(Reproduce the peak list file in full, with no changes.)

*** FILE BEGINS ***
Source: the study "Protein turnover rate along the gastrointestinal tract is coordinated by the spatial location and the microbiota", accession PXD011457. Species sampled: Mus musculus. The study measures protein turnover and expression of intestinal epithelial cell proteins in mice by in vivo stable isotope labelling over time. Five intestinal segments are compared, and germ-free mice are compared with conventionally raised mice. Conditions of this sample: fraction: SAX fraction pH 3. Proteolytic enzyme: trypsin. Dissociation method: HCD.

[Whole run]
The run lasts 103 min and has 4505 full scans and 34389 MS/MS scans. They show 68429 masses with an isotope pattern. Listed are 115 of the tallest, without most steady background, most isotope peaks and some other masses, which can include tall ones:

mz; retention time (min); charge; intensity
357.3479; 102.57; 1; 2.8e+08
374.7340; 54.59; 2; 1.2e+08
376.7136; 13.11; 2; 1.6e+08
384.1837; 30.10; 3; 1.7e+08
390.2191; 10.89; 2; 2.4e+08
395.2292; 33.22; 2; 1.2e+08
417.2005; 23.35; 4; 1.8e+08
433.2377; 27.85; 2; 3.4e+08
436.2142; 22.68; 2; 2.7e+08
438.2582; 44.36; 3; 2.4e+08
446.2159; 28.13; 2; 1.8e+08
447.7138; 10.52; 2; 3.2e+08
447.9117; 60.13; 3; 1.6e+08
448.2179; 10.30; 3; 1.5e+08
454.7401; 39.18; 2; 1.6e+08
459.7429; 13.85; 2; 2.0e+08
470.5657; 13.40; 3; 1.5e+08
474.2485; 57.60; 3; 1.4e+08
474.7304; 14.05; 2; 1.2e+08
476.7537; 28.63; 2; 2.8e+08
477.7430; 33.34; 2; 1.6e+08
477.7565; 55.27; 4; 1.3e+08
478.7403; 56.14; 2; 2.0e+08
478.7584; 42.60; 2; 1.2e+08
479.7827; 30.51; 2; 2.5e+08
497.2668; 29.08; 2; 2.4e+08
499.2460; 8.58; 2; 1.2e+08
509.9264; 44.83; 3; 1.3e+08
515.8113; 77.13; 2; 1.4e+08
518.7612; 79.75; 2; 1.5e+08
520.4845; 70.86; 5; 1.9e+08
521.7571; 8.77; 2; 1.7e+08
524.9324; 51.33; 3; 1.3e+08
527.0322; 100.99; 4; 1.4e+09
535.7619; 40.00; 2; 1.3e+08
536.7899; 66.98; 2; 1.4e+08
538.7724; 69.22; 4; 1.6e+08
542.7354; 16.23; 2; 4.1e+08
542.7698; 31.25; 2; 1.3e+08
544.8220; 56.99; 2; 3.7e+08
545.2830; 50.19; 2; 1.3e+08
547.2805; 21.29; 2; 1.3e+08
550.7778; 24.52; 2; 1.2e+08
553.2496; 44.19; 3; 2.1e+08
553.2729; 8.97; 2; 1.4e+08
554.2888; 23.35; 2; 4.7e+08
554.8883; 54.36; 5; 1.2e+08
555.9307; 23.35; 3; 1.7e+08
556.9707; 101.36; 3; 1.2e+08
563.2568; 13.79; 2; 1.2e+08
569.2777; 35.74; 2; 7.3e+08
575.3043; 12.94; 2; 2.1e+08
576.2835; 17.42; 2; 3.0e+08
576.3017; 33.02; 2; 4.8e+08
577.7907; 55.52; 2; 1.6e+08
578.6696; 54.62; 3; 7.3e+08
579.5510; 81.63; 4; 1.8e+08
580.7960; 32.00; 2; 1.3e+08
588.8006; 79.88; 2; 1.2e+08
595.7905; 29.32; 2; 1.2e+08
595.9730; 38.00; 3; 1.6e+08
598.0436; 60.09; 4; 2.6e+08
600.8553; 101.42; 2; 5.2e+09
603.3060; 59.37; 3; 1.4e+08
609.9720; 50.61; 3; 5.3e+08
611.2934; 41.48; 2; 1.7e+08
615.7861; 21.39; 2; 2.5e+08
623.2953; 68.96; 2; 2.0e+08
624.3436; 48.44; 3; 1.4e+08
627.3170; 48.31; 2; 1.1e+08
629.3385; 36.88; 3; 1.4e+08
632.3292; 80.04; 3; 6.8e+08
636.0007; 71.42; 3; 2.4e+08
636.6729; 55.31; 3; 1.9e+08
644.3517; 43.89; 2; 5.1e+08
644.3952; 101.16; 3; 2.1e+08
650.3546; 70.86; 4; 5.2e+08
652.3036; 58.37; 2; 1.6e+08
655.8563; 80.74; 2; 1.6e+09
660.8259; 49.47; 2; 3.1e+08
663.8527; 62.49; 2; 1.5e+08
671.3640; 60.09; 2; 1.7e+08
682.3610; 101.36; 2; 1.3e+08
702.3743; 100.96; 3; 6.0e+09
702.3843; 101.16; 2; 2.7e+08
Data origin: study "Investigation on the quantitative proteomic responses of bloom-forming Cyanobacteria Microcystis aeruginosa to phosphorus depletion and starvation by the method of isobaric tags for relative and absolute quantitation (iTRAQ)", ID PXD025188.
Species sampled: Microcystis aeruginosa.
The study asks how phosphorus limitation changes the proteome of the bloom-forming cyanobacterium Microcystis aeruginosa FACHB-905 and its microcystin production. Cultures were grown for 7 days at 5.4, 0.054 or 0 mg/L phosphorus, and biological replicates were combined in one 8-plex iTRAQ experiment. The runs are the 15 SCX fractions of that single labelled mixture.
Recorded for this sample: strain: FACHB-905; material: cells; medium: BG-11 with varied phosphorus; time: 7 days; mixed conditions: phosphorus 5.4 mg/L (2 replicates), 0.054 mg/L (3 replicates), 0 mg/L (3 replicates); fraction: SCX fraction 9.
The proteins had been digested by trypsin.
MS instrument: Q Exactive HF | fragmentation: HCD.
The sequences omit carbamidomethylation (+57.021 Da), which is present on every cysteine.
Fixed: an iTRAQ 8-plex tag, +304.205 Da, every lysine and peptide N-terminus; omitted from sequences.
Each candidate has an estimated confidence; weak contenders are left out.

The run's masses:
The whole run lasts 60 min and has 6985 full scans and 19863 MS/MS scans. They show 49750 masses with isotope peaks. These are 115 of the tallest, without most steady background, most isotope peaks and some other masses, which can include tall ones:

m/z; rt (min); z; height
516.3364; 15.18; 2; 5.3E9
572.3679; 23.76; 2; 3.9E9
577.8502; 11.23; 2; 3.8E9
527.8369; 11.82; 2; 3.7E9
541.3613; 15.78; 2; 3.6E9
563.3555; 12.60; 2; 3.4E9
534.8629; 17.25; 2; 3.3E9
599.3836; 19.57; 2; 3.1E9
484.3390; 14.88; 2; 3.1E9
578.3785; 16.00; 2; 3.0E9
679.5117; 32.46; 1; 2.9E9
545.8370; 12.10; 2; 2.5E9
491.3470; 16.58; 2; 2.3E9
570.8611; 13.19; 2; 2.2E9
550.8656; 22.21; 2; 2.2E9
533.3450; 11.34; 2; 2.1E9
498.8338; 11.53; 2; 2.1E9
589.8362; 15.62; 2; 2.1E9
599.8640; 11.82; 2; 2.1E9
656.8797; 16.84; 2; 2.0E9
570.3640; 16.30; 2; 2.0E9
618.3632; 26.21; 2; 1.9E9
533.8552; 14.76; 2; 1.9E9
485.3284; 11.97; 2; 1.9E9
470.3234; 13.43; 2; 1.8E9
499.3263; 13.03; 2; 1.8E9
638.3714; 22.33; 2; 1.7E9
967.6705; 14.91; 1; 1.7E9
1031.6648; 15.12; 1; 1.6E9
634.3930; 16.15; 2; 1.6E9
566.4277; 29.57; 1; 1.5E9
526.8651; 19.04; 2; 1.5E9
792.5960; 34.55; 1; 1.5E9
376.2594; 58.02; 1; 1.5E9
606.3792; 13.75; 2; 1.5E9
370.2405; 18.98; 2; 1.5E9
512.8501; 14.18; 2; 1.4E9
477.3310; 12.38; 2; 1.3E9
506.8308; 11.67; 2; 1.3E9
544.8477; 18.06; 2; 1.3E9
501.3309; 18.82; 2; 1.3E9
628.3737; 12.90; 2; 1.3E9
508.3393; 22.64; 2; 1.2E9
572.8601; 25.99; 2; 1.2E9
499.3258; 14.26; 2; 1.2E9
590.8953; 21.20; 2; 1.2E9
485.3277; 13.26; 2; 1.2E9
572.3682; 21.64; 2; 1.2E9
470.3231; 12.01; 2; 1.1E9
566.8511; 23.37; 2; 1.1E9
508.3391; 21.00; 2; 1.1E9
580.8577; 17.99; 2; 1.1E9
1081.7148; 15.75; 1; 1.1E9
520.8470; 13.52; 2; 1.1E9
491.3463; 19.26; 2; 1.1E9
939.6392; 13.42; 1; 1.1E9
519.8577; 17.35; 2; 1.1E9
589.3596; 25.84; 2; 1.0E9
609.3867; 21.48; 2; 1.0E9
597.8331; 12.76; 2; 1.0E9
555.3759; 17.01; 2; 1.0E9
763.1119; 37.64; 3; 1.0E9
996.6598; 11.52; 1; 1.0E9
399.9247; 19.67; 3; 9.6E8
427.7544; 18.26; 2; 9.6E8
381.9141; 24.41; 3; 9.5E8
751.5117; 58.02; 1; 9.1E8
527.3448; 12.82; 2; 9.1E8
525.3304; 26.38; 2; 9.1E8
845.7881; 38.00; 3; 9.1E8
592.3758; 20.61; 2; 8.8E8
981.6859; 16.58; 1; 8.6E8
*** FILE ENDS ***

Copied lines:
Source: the study "Protein turnover rate along the gastrointestinal tract is coordinated by the spatial location and the microbiota", accession PXD011457. Species sampled: Mus musculus. The study measures protein turnover and expression of intestinal epithelial cell proteins in mice by in vivo stable isotope labelling over time. Five intestinal segments are compared, and germ-free mice are compared with conventionally raised mice. Conditions of this sample: fraction: SAX fraction pH 3. Proteolytic enzyme: trypsin. Dissociation method: HCD.

[Whole run]
The run lasts 103 min and has 4505 full scans and 34389 MS/MS scans. They show 68429 masses with an isotope pattern. Listed are 115 of the tallest, without most steady background, most isotope peaks and some other masses, which can include tall ones:

mz; retention time (min); charge; intensity
357.3479; 102.57; 1; 2.8e+08
374.7340; 54.59; 2; 1.2e+08
376.7136; 13.11; 2; 1.6e+08
384.1837; 30.10; 3; 1.7e+08
390.2191; 10.89; 2; 2.4e+08
395.2292; 33.22; 2; 1.2e+08
417.2005; 23.35; 4; 1.8e+08
433.2377; 27.85; 2; 3.4e+08
436.2142; 22.68; 2; 2.7e+08
438.2582; 44.36; 3; 2.4e+08
446.2159; 28.13; 2; 1.8e+08
447.7138; 10.52; 2; 3.2e+08
447.9117; 60.13; 3; 1.6e+08
448.2179; 10.30; 3; 1.5e+08
454.7401; 39.18; 2; 1.6e+08
459.7429; 13.85; 2; 2.0e+08
470.5657; 13.40; 3; 1.5e+08
474.2485; 57.60; 3; 1.4e+08
474.7304; 14.05; 2; 1.2e+08
476.7537; 28.63; 2; 2.8e+08
477.7430; 33.34; 2; 1.6e+08
477.7565; 55.27; 4; 1.3e+08
478.7403; 56.14; 2; 2.0e+08
478.7584; 42.60; 2; 1.2e+08
479.7827; 30.51; 2; 2.5e+08
497.2668; 29.08; 2; 2.4e+08
499.2460; 8.58; 2; 1.2e+08
509.9264; 44.83; 3; 1.3e+08
515.8113; 77.13; 2; 1.4e+08
518.7612; 79.75; 2; 1.5e+08
520.4845; 70.86; 5; 1.9e+08
521.7571; 8.77; 2; 1.7e+08
524.9324; 51.33; 3; 1.3e+08
527.0322; 100.99; 4; 1.4e+09
535.7619; 40.00; 2; 1.3e+08
536.7899; 66.98; 2; 1.4e+08
538.7724; 69.22; 4; 1.6e+08
542.7354; 16.23; 2; 4.1e+08
542.7698; 31.25; 2; 1.3e+08
544.8220; 56.99; 2; 3.7e+08
545.2830; 50.19; 2; 1.3e+08
547.2805; 21.29; 2; 1.3e+08
550.7778; 24.52; 2; 1.2e+08
553.2496; 44.19; 3; 2.1e+08
553.2729; 8.97; 2; 1.4e+08
554.2888; 23.35; 2; 4.7e+08
554.8883; 54.36; 5; 1.2e+08
555.9307; 23.35; 3; 1.7e+08
556.9707; 101.36; 3; 1.2e+08
563.2568; 13.79; 2; 1.2e+08
569.2777; 35.74; 2; 7.3e+08
575.3043; 12.94; 2; 2.1e+08
576.2835; 17.42; 2; 3.0e+08
576.3017; 33.02; 2; 4.8e+08
577.7907; 55.52; 2; 1.6e+08
578.6696; 54.62; 3; 7.3e+08
579.5510; 81.63; 4; 1.8e+08
580.7960; 32.00; 2; 1.3e+08
588.8006; 79.88; 2; 1.2e+08
595.7905; 29.32; 2; 1.2e+08
595.9730; 38.00; 3; 1.6e+08
598.0436; 60.09; 4; 2.6e+08
600.8553; 101.42; 2; 5.2e+09
603.3060; 59.37; 3; 1.4e+08
609.9720; 50.61; 3; 5.3e+08
611.2934; 41.48; 2; 1.7e+08
615.7861; 21.39; 2; 2.5e+08
623.2953; 68.96; 2; 2.0e+08
624.3436; 48.44; 3; 1.4e+08
627.3170; 48.31; 2; 1.1e+08
629.3385; 36.88; 3; 1.4e+08
632.3292; 80.04; 3; 6.8e+08
636.0007; 71.42; 3; 2.4e+08
636.6729; 55.31; 3; 1.9e+08
644.3517; 43.89; 2; 5.1e+08
644.3952; 101.16; 3; 2.1e+08
650.3546; 70.86; 4; 5.2e+08
652.3036; 58.37; 2; 1.6e+08
655.8563; 80.74; 2; 1.6e+09
660.8259; 49.47; 2; 3.1e+08
663.8527; 62.49; 2; 1.5e+08
671.3640; 60.09; 2; 1.7e+08
682.3610; 101.36; 2; 1.3e+08
702.3743; 100.96; 3; 6.0e+09
702.3843; 101.16; 2; 2.7e+08
Data origin: study "Investigation on the quantitative proteomic responses of bloom-forming Cyanobacteria Microcystis aeruginosa to phosphorus depletion and starvation by the method of isobaric tags for relative and absolute quantitation (iTRAQ)", ID PXD025188.
Species sampled: Microcystis aeruginosa.
The study asks how phosphorus limitation changes the proteome of the bloom-forming cyanobacterium Microcystis aeruginosa FACHB-905 and its microcystin production. Cultures were grown for 7 days at 5.4, 0.054 or 0 mg/L phosphorus, and biological replicates were combined in one 8-plex iTRAQ experiment. The runs are the 15 SCX fractions of that single labelled mixture.
Recorded for this sample: strain: FACHB-905; material: cells; medium: BG-11 with varied phosphorus; time: 7 days; mixed conditions: phosphorus 5.4 mg/L (2 replicates), 0.054 mg/L (3 replicates), 0 mg/L (3 replicates); fraction: SCX fraction 9.
The proteins had been digested by trypsin.
MS instrument: Q Exactive HF | fragmentation: HCD.
The sequences omit carbamidomethylation (+57.021 Da), which is present on every cysteine.
Fixed: an iTRAQ 8-plex tag, +304.205 Da, every lysine and peptide N-terminus; omitted from sequences.
Each candidate has an estimated confidence; weak contenders are left out.

The run's masses:
The whole run lasts 60 min and has 6985 full scans and 19863 MS/MS scans. They show 49750 masses with isotope peaks. These are 115 of the tallest, without most steady background, most isotope peaks and some other masses, which can include tall ones:

m/z; rt (min); z; height
516.3364; 15.18; 2; 5.3E9
572.3679; 23.76; 2; 3.9E9
577.8502; 11.23; 2; 3.8E9
527.8369; 11.82; 2; 3.7E9
541.3613; 15.78; 2; 3.6E9
563.3555; 12.60; 2; 3.4E9
534.8629; 17.25; 2; 3.3E9
599.3836; 19.57; 2; 3.1E9
484.3390; 14.88; 2; 3.1E9
578.3785; 16.00; 2; 3.0E9
679.5117; 32.46; 1; 2.9E9
545.8370; 12.10; 2; 2.5E9
491.3470; 16.58; 2; 2.3E9
570.8611; 13.19; 2; 2.2E9
550.8656; 22.21; 2; 2.2E9
533.3450; 11.34; 2; 2.1E9
498.8338; 11.53; 2; 2.1E9
589.8362; 15.62; 2; 2.1E9
599.8640; 11.82; 2; 2.1E9
656.8797; 16.84; 2; 2.0E9
570.3640; 16.30; 2; 2.0E9
618.3632; 26.21; 2; 1.9E9
533.8552; 14.76; 2; 1.9E9
485.3284; 11.97; 2; 1.9E9
470.3234; 13.43; 2; 1.8E9
499.3263; 13.03; 2; 1.8E9
638.3714; 22.33; 2; 1.7E9
967.6705; 14.91; 1; 1.7E9
1031.6648; 15.12; 1; 1.6E9
634.3930; 16.15; 2; 1.6E9
566.4277; 29.57; 1; 1.5E9
526.8651; 19.04; 2; 1.5E9
792.5960; 34.55; 1; 1.5E9
376.2594; 58.02; 1; 1.5E9
606.3792; 13.75; 2; 1.5E9
370.2405; 18.98; 2; 1.5E9
512.8501; 14.18; 2; 1.4E9
477.3310; 12.38; 2; 1.3E9
506.8308; 11.67; 2; 1.3E9
544.8477; 18.06; 2; 1.3E9
501.3309; 18.82; 2; 1.3E9
628.3737; 12.90; 2; 1.3E9
508.3393; 22.64; 2; 1.2E9
572.8601; 25.99; 2; 1.2E9
499.3258; 14.26; 2; 1.2E9
590.8953; 21.20; 2; 1.2E9
485.3277; 13.26; 2; 1.2E9
572.3682; 21.64; 2; 1.2E9
470.3231; 12.01; 2; 1.1E9
566.8511; 23.37; 2; 1.1E9
508.3391; 21.00; 2; 1.1E9
580.8577; 17.99; 2; 1.1E9
1081.7148; 15.75; 1; 1.1E9
520.8470; 13.52; 2; 1.1E9
491.3463; 19.26; 2; 1.1E9
939.6392; 13.42; 1; 1.1E9
519.8577; 17.35; 2; 1.1E9
589.3596; 25.84; 2; 1.0E9
609.3867; 21.48; 2; 1.0E9
597.8331; 12.76; 2; 1.0E9
555.3759; 17.01; 2; 1.0E9
763.1119; 37.64; 3; 1.0E9
996.6598; 11.52; 1; 1.0E9
399.9247; 19.67; 3; 9.6E8
427.7544; 18.26; 2; 9.6E8
381.9141; 24.41; 3; 9.5E8
751.5117; 58.02; 1; 9.1E8
527.3448; 12.82; 2; 9.1E8
525.3304; 26.38; 2; 9.1E8
845.7881; 38.00; 3; 9.1E8
592.3758; 20.61; 2; 8.8E8
981.6859; 16.58; 1; 8.6E8